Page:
NY hunger strike to raise awareness for workers denied COVID relief

Workers who have been left out of federal and state pandemic relief launched a hunger strike Tuesday to demand $3.5 billion in funding for excluded workers in the New York State budget as the deadline approaches.

Video Transcript

DAVID NOVARRO: I'm David Novarro with a look at some of this afternoon's coronavirus headlines and a big announcement involving a New York City summertime tradition. "Shakespeare in the Park" will return beginning this July. The 2,000-seat Delacorte Theater in Central Park will admit 500 people per show as long as they are tested. This year, there will be an adaptation of the Shakespeare play "The Merry Wives of Windsor."

Meanwhile, New York City has hit a new vaccination milestone. 3 million people have now been vaccinated within the five boroughs. Mayor de Blasio was asked whether New York should make everyone available for the vaccine beginning on April 5, just like Connecticut plans to do.

BILL DE BLASIO: I think President Biden has it right. I think May 1 is a better time to do that, because given the relative lack of supply, Andrew, staying focused on those who are most vulnerable, our seniors and folks with pre-existing conditions and essential workers-- I think it makes sense to stay that way for the remainder of March and April, and then, on May 1, to open up to everyone.

DAVID NOVARRO: At this point, everyone, as it were, means people 16 and older. Meanwhile, Moderna says the first children have received doses of its COVID-19 vaccine as part of a new study. Here's ABC's Eva Pilgrim.

EVA PILGRIM: Moderna announcing it will start testing its COVID vaccine on children as young as six months up to 12 years old, making them the first US vaccine maker to test infants down to six months. The company is planning to enroll nearly 7,000 children in the United States and Canada.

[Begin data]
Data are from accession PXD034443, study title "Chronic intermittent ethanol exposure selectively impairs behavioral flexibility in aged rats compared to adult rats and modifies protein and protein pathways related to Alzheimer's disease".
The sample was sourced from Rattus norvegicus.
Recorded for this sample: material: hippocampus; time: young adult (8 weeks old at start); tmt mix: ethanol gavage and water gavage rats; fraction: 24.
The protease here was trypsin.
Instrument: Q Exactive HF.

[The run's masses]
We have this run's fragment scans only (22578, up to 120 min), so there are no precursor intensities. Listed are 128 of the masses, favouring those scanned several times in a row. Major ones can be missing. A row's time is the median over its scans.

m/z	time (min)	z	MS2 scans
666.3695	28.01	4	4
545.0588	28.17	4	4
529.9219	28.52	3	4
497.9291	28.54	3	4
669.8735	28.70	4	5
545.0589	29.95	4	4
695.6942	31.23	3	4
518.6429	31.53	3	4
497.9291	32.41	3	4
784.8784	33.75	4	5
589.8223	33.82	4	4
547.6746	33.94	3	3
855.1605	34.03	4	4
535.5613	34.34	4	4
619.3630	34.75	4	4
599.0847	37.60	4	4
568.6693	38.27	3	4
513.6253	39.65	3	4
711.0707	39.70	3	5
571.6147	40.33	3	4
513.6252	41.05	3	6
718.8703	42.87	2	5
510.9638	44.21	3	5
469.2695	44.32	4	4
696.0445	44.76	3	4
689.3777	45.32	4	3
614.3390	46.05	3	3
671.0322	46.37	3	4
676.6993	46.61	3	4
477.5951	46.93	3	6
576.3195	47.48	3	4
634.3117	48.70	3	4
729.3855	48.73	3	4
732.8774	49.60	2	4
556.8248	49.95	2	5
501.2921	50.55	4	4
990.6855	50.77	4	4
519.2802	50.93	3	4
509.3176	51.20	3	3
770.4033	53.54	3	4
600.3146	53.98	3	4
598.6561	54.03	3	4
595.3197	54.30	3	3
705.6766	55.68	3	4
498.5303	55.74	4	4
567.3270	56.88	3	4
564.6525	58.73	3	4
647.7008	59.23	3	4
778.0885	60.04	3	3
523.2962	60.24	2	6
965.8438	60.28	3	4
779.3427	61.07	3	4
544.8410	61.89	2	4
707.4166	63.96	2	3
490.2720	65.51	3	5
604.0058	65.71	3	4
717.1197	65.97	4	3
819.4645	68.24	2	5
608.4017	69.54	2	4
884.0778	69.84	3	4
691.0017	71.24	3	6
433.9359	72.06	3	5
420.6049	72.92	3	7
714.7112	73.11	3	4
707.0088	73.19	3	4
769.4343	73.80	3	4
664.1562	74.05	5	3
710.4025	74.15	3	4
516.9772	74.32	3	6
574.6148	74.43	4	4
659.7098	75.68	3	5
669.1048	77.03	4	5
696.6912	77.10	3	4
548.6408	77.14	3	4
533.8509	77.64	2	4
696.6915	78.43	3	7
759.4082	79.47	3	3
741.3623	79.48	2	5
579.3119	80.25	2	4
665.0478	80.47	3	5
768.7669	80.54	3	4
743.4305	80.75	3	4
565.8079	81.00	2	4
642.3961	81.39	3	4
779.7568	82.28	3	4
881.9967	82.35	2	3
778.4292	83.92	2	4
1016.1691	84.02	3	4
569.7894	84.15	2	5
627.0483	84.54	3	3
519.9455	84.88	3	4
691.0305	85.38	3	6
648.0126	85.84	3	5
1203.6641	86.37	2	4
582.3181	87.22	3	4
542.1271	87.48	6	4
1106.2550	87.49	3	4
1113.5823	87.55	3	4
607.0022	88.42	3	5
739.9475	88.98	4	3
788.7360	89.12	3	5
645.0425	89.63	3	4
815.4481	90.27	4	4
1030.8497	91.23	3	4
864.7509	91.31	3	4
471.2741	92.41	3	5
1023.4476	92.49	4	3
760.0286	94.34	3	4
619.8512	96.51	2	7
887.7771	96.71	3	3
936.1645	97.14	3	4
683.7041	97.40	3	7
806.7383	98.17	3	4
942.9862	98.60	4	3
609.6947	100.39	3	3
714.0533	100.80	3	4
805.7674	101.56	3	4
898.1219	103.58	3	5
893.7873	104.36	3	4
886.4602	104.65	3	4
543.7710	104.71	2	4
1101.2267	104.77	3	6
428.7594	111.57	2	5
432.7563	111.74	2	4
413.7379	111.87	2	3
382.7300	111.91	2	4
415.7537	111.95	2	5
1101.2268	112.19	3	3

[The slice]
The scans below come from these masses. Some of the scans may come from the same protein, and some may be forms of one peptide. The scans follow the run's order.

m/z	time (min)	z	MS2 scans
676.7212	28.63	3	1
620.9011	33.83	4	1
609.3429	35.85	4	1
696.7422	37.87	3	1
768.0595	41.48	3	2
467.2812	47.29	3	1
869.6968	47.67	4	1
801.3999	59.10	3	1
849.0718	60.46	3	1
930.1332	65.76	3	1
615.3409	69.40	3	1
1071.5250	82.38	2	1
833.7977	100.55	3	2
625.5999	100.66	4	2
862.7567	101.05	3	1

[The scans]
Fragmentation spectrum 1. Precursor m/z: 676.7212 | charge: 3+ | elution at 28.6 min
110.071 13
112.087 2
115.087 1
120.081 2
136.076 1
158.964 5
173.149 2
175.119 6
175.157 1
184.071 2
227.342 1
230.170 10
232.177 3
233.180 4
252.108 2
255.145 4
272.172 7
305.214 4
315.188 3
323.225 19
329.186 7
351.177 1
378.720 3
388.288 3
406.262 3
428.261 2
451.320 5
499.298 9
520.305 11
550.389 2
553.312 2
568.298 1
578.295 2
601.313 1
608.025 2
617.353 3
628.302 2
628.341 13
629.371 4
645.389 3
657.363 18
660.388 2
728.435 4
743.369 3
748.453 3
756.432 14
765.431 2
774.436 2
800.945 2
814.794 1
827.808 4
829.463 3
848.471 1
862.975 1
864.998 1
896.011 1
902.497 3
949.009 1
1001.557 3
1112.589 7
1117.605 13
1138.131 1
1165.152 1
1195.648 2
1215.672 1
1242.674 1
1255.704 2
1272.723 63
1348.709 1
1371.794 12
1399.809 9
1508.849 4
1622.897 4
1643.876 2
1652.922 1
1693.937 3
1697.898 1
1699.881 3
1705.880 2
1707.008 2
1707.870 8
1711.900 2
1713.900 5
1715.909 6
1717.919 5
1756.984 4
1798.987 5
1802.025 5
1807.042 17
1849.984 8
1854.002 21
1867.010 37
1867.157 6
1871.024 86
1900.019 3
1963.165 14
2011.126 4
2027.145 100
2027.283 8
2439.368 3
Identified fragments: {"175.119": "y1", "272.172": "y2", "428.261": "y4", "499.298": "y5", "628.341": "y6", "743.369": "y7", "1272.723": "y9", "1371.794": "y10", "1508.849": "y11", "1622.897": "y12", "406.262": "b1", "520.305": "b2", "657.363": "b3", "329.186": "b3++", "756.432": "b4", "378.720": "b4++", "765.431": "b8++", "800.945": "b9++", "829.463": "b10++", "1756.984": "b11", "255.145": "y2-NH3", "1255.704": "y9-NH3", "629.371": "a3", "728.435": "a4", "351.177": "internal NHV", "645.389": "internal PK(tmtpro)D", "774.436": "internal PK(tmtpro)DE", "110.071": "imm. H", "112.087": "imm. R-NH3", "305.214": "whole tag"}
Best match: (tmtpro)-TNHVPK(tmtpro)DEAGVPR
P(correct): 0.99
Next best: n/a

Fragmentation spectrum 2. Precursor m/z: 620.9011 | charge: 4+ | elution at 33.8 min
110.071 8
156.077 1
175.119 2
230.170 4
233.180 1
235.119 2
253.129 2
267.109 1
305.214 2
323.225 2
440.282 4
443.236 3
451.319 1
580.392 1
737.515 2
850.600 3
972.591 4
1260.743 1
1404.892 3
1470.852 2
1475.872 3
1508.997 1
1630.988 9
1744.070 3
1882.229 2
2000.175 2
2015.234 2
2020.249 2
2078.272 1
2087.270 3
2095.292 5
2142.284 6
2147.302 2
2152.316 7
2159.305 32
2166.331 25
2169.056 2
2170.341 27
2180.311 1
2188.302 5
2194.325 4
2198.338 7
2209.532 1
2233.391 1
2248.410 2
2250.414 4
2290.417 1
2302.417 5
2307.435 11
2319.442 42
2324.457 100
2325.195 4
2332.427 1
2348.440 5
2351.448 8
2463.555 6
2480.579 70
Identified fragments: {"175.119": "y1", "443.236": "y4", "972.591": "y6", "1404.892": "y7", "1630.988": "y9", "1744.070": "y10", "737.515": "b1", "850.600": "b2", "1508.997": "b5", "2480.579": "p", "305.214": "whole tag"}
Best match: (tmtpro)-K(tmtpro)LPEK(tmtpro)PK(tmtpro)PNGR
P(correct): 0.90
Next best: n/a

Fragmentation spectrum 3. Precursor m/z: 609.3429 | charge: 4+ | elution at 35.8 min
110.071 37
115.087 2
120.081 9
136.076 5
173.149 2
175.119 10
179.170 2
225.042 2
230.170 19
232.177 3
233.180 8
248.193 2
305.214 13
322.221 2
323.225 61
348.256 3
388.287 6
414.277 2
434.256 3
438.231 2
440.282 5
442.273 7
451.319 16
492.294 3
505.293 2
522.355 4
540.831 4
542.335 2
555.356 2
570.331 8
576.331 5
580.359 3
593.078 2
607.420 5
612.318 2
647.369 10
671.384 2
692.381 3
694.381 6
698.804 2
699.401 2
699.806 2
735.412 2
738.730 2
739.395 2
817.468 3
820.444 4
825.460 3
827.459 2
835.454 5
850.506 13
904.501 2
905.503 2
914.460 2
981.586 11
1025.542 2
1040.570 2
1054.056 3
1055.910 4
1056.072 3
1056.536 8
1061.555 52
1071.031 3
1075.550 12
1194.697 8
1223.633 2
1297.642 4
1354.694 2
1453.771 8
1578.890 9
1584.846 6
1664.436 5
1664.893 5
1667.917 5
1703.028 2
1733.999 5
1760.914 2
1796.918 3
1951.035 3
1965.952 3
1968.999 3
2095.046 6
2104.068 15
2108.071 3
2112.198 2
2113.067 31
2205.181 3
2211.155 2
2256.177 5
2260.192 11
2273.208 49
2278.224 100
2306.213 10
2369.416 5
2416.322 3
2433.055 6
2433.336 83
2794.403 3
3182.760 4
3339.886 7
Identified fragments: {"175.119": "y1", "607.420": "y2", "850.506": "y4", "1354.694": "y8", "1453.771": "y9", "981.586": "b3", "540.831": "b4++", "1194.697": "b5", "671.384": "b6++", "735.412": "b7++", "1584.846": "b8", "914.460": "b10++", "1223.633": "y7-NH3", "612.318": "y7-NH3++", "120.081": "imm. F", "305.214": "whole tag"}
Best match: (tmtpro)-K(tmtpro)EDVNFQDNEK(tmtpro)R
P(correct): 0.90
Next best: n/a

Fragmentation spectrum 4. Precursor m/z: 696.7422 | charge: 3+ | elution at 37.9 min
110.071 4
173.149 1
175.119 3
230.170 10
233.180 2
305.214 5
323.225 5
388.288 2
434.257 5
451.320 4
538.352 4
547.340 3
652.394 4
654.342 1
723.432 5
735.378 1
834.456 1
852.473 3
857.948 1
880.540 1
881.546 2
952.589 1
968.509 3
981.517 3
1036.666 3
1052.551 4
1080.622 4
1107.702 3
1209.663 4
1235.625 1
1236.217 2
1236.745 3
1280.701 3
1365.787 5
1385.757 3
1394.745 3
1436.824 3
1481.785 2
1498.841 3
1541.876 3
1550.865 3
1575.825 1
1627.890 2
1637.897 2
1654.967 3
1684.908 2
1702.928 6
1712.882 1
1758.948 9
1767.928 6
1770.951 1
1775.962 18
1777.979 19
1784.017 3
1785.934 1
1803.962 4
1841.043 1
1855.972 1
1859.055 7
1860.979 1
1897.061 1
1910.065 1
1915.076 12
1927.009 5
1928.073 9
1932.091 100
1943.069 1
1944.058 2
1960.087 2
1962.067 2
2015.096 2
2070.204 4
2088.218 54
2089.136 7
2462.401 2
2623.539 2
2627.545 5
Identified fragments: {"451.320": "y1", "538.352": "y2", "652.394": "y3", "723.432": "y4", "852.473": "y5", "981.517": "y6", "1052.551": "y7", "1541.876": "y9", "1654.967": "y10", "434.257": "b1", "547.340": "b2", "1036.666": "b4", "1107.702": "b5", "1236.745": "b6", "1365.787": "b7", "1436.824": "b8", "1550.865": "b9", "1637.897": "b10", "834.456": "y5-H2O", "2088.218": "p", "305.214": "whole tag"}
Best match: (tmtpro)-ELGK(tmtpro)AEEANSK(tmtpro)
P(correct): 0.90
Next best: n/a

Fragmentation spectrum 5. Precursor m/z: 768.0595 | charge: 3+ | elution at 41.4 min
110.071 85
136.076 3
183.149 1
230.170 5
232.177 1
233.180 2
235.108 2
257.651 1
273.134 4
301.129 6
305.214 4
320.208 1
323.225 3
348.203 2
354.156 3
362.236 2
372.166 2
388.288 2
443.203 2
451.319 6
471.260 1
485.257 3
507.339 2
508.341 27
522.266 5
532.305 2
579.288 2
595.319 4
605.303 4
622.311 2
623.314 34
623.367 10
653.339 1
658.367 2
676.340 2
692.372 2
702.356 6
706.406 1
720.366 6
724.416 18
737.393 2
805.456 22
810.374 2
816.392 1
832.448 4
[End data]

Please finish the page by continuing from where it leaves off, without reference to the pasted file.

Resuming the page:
- There will be two parts to the study. The first part is where we will find the appropriate dose of the vaccine in children. Children often need lower doses of vaccines than adults, so we want to make sure we find the best dose that increases their immunity. The first age group will start in six years to 11 years of age, the second being two to six years of age, and the third being six months to two years of age. Why are we doing it that way? It's in order to make sure that, if we identify a dose that's lower than the adult dose--

EVA PILGRIM: This will be the first vaccine tested on children so young in the US. Dr. Steve Plimpton in Phoenix has already started enrolling his patients as part of the trial.

STEVEN PLIMPTON: For that reason, we're not only going to benefit the children by getting these children vaccinated, but now, we're also going to be protecting those around those children-- the teachers, the parents at home, the grandparents at home.

EVA PILGRIM: Rachel Guthrie is enrolling two of her children.

RACHEL GUTHRIE: I think it's very important because we are exposed to people who might be immunocompromised or who haven't yet had the opportunity to be vaccinated.

EVA PILGRIM: And more good news on the vaccine front. The CDC reporting that most people are getting both of their doses within the allotted time period. Eva Pilgrim, ABC News, New York.

DAVID NOVARRO: And we invite you to stay with ABC7 NY for the latest on the coronavirus pandemic and the race to vaccinate people across the area. I'm David Novarro. Have a great afternoon.